Darrin Branch, coordinator of greek life at Bowie State University, places a photograph of Richard Collins III, center, standing with his aunt and uncle, before a memorial service for him in Bowie, Md., on May 22. (Michael Robinson Chavez/The Washington Post)

A Prince George’s County grand jury indicted a Maryland man on one count of murder in the stabbing of a Bowie State University student that is being investigated as a possible hate crime.

The indictment, issued Thursday against Sean Urbanski, 22, comes nearly two months after Richard Collins III was killed visiting the University of Maryland campus in College Park.

Local and federal law enforcement said they are still sifting through evidence to decide whether Urbanski should also be charged with a hate crime — a determination expected in the coming weeks.

“Developing a motive is always a challenging . . . and in this case and every other case, we can’t get it wrong,” Angela Alsobrooks, the state’s attorney for the county, said in announcing the murder charge Thursday.

Collins was visiting two friends at U-Md. on May 20 when Urbanski approachedthem at a bus stop around 3 a.m., police said. Urbanski told Collins to move, police said, and Collins refused. Urbanski, who is white, then pulled a knife and stabbed Collins, an African American, in a “totally unprovoked” attack, police said.

Urbanski fled but was later found near the scene of the stabbing with a folding knife in his pocket, police said.

The incident was captured on video, prosecutors said.

“He was simply standing with friends when, completely unprovoked, he was repeatedly stabbed at the bus stop,” Alsobrooks said.

Collins’s slaying came during what should have been a time of celebration for the young man, who was to graduate from Bowie State days later and had recently been commissioned in the U.S. Army as a second lieutenant.

Urbanski’s attorney, who did not respond to a request for comment Thursday, said previously that drugs and alcohol may have played a role in the incident.

The possibility of drugs and alcohol in Urbanski’s system are “still aspects of our investigation that we’re not prepared to discuss,” Alsobrooks said.

When reached Thursday, a spokesman for the Collins family said they would not be commenting on the indictment.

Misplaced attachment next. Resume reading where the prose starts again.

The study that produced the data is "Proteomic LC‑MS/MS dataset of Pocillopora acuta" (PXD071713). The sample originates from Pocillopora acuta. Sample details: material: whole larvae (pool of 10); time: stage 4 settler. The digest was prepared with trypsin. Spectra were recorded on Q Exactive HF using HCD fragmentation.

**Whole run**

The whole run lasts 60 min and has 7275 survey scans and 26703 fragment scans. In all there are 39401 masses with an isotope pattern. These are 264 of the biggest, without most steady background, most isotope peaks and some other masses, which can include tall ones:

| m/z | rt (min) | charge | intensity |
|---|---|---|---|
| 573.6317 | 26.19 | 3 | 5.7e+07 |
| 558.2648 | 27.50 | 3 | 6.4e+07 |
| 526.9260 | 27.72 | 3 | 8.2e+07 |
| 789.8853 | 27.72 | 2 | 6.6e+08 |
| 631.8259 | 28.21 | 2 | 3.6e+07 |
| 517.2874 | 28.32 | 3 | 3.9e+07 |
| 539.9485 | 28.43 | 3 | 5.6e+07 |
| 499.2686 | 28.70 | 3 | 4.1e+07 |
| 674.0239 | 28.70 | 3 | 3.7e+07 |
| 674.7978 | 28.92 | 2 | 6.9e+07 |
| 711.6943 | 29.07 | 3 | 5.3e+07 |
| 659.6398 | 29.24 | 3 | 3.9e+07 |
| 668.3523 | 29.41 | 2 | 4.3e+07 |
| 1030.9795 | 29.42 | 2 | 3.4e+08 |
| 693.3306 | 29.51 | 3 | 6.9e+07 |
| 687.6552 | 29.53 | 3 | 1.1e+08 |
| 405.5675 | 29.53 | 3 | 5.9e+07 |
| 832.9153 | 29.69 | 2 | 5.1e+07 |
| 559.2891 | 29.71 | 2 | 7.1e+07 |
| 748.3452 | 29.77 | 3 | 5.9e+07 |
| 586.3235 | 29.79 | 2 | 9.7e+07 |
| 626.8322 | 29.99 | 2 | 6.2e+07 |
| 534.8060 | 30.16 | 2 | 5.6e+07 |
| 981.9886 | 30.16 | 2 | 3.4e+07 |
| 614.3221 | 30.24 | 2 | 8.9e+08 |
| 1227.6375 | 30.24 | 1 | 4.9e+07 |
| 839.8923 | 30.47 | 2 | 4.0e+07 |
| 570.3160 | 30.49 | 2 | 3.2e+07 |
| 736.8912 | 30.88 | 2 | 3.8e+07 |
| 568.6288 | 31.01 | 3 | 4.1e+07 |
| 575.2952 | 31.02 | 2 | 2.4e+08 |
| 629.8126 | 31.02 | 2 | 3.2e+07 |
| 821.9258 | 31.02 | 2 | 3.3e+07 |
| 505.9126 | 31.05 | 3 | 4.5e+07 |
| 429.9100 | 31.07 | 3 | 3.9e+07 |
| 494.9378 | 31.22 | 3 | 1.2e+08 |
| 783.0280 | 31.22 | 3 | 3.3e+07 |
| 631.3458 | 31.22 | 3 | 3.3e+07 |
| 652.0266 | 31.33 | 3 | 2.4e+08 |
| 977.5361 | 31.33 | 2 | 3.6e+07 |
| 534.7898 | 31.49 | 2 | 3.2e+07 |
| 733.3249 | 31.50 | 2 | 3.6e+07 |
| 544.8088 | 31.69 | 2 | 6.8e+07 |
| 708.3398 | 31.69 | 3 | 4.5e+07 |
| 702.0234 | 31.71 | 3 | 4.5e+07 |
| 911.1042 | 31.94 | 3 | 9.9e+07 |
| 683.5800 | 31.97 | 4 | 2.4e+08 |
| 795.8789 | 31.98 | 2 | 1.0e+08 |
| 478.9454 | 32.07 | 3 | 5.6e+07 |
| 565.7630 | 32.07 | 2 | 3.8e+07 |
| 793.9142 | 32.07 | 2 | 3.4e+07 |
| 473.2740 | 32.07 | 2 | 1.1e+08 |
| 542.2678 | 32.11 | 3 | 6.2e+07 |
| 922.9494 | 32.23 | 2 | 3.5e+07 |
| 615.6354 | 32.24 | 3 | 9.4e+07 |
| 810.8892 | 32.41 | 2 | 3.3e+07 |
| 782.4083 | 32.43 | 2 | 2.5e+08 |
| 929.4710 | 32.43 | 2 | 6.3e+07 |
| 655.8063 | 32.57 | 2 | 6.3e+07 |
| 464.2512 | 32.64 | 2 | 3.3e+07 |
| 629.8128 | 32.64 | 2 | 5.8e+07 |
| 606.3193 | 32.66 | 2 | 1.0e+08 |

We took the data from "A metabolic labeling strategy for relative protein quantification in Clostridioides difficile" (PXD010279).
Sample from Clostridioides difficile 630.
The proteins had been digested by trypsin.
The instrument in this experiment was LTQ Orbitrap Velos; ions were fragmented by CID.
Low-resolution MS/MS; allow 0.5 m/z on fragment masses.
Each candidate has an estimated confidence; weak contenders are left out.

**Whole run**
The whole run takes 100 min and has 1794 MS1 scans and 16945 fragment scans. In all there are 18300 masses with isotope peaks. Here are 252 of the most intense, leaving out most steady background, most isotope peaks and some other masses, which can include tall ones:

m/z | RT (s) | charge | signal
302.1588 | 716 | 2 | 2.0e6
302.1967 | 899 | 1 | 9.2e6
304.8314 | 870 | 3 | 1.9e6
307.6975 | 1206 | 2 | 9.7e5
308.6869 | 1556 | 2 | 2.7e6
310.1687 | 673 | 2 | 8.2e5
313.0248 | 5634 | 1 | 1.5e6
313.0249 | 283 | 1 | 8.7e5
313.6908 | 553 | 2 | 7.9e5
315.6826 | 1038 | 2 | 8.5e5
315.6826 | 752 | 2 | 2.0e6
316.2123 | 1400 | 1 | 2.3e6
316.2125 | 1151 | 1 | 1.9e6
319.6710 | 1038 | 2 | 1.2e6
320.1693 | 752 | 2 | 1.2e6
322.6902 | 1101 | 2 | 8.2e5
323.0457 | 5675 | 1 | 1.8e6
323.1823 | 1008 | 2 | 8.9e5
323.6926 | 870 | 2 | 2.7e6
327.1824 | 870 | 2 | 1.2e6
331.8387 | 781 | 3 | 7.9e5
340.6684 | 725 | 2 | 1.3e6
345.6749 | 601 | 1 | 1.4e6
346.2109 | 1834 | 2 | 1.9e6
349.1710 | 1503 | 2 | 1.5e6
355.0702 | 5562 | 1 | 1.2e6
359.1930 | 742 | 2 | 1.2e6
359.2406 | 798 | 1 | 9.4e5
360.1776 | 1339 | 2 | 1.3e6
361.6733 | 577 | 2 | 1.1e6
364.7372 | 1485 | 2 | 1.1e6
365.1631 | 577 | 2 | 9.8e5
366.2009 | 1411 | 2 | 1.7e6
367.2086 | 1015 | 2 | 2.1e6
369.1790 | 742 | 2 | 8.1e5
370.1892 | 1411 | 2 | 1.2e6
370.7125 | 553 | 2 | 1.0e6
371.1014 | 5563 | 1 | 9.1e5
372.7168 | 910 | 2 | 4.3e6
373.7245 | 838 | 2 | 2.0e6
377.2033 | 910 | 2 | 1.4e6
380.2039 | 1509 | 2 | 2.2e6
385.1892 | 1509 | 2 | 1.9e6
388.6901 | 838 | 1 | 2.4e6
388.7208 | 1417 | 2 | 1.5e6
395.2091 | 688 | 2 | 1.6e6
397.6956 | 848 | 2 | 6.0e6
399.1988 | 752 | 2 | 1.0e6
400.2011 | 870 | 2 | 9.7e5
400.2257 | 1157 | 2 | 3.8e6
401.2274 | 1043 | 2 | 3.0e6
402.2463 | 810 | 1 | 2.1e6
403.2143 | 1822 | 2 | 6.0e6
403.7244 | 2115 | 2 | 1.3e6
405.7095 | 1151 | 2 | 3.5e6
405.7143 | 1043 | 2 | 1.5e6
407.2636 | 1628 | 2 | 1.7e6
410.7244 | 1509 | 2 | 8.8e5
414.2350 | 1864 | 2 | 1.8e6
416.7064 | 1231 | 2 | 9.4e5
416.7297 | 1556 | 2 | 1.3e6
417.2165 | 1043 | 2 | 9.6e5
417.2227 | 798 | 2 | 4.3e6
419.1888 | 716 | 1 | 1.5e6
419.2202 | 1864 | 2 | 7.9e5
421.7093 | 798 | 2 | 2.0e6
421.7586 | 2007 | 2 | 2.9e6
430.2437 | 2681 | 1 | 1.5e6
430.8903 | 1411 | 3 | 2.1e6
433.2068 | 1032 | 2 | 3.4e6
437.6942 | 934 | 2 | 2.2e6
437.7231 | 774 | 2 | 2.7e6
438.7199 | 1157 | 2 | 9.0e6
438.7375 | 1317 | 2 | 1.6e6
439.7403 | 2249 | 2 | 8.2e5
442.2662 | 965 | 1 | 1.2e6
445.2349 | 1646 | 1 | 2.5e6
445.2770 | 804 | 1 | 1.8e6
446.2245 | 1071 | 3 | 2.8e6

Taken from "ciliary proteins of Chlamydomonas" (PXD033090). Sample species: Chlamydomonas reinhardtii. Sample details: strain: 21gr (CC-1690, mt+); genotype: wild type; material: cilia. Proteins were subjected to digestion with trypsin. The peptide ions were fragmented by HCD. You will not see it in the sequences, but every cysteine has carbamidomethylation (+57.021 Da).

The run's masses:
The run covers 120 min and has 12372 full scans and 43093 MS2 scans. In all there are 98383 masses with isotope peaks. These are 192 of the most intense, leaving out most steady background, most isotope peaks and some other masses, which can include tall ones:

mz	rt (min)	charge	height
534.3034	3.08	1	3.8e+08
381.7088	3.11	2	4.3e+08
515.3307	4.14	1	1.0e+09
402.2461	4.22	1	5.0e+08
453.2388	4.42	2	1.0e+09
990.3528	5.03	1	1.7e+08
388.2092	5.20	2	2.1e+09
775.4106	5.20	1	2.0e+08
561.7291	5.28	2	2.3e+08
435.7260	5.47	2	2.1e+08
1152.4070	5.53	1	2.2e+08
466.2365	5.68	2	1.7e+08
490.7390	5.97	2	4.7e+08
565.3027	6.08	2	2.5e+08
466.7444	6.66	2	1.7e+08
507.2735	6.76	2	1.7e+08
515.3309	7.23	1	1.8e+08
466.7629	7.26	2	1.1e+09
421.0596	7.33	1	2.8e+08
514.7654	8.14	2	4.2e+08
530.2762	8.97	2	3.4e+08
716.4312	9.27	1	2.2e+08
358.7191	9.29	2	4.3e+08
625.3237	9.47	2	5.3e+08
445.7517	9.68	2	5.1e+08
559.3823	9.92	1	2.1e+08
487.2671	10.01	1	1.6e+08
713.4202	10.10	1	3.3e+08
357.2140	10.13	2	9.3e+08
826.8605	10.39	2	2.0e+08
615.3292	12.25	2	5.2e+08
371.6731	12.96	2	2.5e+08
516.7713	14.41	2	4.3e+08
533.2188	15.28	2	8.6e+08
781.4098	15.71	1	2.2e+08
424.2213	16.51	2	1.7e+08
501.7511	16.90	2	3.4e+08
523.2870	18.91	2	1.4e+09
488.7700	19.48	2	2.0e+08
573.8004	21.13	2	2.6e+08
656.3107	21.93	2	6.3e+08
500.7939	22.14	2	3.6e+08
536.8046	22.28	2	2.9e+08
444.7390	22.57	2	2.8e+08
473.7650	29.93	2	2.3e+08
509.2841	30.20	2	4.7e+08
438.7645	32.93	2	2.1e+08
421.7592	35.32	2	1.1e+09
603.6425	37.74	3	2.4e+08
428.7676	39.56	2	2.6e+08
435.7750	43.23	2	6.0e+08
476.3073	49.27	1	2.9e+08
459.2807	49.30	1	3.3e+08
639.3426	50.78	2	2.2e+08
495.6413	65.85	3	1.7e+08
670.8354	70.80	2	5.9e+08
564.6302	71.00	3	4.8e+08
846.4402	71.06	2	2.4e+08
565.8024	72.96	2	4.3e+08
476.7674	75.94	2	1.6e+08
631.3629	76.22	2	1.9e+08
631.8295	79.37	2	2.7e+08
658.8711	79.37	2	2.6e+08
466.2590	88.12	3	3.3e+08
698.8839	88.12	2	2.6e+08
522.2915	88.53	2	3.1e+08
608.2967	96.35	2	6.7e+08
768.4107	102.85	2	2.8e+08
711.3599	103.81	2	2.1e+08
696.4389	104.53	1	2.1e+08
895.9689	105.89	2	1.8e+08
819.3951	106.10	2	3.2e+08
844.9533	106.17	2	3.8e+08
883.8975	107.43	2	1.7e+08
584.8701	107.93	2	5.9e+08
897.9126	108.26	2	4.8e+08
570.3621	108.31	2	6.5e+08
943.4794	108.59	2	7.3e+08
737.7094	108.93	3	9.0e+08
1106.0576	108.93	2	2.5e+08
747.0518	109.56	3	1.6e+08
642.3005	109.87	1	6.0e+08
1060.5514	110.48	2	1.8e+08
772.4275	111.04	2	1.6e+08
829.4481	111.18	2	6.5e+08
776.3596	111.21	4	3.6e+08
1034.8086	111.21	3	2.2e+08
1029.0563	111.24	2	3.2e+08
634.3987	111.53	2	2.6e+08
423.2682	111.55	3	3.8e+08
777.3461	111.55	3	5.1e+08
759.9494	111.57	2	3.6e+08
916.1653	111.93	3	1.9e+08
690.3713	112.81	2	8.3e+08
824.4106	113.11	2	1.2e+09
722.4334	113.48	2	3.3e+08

If Urbanski is convicted, Alsobrooks said her office would seek the maximum sentence of life in prison without parole.

Collins’s killing drew national attention and outcry.

Urbanski’s association with a Facebook group that is called “Alt-Reich: Nation” stoked concerns of a possible hate crime amid heightened racial tensions at the University of Maryland and at other colleges across the country.

Authorities said the group posted racist and inflammatory material, but one of the site’s creators told the media that the page was intended to be satire.

In response to Collins’s slaying, the University of Maryland announced a number of initiatives intended to review how the college investigates, reports and prevents hate crimes.

Initially, authorities said it didn’t appear that the stabbing was racially motivated, but they later enlisted the FBI’s help after finding Urbanski’s link to the social media page.

Alsobrooks said law enforcement officials still have “quite a bit of evidence to go through” as they determine possible hate-crime charges. Urbanski had “multiple digital devices” that will take time to analyze, she said.

If authorities determine that Collins’s killing was racially motivated, prosecutors can request a superseding indictment from the grand jury to charge Urbanski with a hate crime.

“Because we appreciate and respect that this family deserves to know as best we can why this happened to their son, it’s important for us to get it right,” Alsobrooks said. “The ‘why’ is something we all want to know.”